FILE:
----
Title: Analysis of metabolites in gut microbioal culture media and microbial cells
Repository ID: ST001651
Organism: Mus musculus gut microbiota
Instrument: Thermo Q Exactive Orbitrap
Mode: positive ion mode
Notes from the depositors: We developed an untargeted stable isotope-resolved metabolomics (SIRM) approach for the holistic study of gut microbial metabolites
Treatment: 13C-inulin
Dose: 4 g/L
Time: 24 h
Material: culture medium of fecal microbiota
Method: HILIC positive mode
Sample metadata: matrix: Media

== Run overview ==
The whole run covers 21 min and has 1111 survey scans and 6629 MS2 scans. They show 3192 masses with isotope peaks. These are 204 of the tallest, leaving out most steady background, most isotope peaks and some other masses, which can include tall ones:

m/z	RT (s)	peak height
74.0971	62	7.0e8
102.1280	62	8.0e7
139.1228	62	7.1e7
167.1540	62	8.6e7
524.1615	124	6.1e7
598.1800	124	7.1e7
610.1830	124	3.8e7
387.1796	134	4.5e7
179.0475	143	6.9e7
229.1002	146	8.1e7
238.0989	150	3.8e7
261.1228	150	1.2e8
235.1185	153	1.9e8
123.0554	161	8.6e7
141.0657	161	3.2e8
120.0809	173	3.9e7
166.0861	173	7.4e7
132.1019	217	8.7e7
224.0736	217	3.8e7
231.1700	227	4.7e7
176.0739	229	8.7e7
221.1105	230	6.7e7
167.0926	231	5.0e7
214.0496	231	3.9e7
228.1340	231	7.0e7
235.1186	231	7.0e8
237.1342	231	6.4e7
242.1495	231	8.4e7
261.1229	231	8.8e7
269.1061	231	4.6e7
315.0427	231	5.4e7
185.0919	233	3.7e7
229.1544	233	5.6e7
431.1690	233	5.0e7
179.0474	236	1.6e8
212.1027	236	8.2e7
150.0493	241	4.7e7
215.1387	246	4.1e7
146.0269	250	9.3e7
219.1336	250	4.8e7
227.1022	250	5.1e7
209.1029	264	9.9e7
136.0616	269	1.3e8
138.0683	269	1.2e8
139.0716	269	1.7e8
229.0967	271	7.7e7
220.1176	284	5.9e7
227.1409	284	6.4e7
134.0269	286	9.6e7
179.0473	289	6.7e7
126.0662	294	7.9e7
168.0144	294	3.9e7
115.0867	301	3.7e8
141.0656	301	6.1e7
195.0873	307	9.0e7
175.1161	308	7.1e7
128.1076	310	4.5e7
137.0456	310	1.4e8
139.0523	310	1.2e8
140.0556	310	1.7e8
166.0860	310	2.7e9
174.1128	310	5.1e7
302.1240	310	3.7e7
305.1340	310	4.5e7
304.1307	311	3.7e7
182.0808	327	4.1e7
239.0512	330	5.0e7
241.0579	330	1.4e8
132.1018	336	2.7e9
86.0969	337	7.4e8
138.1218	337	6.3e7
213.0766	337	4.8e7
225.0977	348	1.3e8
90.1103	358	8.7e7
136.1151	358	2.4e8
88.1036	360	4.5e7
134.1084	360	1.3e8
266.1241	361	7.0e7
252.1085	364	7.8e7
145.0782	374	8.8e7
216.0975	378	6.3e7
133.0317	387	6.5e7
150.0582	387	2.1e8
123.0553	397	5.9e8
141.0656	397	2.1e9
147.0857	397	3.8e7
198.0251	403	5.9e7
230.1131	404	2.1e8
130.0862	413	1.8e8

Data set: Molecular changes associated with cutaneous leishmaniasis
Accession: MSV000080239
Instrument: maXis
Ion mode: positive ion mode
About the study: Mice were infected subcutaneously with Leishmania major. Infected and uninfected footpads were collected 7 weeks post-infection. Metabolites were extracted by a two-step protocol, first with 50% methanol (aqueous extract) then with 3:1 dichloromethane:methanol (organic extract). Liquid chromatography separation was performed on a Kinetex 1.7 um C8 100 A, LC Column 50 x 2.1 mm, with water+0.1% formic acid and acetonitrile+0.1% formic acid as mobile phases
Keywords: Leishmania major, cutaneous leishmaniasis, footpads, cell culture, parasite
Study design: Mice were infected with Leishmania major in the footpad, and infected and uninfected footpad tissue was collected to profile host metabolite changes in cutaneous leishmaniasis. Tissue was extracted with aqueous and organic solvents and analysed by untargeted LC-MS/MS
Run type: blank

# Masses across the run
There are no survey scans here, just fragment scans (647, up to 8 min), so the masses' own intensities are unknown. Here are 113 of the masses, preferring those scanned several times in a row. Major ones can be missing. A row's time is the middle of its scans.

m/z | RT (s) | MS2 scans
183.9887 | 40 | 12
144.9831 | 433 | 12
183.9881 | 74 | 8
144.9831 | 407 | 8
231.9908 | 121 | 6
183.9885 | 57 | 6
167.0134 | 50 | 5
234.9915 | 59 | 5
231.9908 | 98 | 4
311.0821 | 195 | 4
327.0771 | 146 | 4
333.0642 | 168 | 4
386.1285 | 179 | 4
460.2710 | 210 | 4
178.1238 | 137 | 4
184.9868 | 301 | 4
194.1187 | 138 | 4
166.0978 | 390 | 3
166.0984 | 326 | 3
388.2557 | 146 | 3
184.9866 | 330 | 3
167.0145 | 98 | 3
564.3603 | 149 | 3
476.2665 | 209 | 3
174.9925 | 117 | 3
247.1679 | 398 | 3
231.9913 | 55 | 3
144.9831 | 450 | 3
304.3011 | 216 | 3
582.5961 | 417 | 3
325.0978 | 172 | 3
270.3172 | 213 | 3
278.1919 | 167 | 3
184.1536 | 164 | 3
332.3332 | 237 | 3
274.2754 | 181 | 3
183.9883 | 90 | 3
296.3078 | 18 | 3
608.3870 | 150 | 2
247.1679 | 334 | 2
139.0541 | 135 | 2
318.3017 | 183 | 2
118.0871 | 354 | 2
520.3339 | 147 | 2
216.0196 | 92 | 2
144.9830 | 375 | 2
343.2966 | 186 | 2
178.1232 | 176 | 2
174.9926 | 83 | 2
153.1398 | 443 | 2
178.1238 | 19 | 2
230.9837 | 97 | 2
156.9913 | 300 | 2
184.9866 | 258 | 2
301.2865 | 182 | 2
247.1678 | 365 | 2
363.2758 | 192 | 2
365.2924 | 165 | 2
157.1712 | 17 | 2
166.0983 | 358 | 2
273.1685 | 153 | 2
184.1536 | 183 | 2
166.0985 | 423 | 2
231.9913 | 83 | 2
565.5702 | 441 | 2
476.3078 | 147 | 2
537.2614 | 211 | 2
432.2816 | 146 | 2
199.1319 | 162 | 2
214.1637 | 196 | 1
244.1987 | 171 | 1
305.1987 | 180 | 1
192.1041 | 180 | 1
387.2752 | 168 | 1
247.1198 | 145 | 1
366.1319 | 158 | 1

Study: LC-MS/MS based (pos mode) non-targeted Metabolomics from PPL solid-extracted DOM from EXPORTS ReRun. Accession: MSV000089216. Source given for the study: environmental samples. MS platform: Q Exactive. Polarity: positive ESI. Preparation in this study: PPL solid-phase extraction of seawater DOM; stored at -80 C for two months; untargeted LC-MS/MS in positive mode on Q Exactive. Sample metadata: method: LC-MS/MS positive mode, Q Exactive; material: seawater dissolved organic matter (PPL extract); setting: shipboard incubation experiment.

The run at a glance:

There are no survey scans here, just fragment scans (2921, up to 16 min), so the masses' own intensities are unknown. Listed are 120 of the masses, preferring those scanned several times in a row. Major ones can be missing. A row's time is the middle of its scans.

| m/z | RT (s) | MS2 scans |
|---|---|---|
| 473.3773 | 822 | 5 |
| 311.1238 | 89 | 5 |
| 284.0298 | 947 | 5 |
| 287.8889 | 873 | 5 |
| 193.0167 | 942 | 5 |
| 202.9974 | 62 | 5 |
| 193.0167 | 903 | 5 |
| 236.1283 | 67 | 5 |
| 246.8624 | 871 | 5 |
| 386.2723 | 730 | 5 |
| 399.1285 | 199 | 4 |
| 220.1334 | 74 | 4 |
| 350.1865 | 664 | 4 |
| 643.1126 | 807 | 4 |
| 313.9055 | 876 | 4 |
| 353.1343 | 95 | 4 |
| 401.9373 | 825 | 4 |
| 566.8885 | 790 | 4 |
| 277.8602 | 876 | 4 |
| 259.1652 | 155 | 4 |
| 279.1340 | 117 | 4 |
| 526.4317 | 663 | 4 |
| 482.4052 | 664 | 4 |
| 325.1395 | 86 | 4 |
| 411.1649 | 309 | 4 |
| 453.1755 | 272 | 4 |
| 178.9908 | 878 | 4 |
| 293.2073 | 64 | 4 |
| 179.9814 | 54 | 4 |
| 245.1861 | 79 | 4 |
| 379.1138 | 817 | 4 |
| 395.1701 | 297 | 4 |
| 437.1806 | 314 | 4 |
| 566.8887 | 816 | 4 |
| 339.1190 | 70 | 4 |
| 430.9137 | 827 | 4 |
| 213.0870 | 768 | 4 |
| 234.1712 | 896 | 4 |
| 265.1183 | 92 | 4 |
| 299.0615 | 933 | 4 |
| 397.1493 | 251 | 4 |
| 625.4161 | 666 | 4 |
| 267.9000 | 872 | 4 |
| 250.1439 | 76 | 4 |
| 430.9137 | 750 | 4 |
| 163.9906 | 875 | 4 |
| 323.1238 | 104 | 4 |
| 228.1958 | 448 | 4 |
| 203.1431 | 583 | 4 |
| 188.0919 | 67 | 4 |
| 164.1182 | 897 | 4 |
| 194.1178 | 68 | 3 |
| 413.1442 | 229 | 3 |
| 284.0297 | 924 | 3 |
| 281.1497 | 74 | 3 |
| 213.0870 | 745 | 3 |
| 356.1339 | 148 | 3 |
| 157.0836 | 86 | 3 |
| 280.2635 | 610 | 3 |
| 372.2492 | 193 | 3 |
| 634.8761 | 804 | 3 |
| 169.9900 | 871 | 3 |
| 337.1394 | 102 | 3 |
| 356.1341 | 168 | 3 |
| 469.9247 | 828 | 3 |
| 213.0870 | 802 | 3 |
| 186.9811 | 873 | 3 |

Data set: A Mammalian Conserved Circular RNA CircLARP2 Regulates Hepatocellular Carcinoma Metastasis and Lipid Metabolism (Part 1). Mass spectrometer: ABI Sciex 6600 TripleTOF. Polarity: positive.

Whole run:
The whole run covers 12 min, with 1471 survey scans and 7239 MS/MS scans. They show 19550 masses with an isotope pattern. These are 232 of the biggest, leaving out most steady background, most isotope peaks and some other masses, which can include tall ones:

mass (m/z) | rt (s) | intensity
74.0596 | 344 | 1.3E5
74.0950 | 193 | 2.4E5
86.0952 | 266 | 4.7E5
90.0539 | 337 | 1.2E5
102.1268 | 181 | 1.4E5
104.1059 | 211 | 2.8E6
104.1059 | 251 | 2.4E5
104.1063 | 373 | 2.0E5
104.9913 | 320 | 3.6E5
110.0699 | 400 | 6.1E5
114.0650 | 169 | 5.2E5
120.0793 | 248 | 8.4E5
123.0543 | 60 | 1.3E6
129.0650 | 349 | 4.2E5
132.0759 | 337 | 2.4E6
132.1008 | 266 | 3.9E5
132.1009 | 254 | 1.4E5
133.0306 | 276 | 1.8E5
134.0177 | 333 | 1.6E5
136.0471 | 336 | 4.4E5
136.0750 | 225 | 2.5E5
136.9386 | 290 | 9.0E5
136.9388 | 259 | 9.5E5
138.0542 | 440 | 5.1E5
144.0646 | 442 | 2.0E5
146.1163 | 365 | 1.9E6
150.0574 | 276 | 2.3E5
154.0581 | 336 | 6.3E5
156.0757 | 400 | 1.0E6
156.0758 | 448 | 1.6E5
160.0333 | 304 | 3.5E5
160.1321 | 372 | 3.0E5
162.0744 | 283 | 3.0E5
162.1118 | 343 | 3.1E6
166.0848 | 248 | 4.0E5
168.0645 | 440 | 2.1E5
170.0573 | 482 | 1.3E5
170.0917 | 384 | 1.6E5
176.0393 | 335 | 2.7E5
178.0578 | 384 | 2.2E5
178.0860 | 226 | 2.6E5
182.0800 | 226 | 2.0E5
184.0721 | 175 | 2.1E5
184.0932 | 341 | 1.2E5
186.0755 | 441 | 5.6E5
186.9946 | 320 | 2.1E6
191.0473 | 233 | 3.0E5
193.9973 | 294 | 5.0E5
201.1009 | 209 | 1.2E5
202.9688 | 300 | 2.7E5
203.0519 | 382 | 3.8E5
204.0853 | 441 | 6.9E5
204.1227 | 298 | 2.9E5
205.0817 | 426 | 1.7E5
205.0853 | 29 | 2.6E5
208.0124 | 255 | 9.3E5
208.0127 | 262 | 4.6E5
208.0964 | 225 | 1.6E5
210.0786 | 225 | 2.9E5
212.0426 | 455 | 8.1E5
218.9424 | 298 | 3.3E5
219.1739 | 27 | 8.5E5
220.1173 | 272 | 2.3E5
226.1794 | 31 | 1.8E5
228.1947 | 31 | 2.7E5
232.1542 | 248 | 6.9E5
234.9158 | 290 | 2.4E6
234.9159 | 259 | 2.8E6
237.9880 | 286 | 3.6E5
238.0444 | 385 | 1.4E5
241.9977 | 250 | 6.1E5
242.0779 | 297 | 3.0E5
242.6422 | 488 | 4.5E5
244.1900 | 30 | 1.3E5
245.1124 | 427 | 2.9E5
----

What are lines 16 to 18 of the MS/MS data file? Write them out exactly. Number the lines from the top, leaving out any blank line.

74.0971	62	7.0e8
102.1280	62	8.0e7
139.1228	62	7.1e7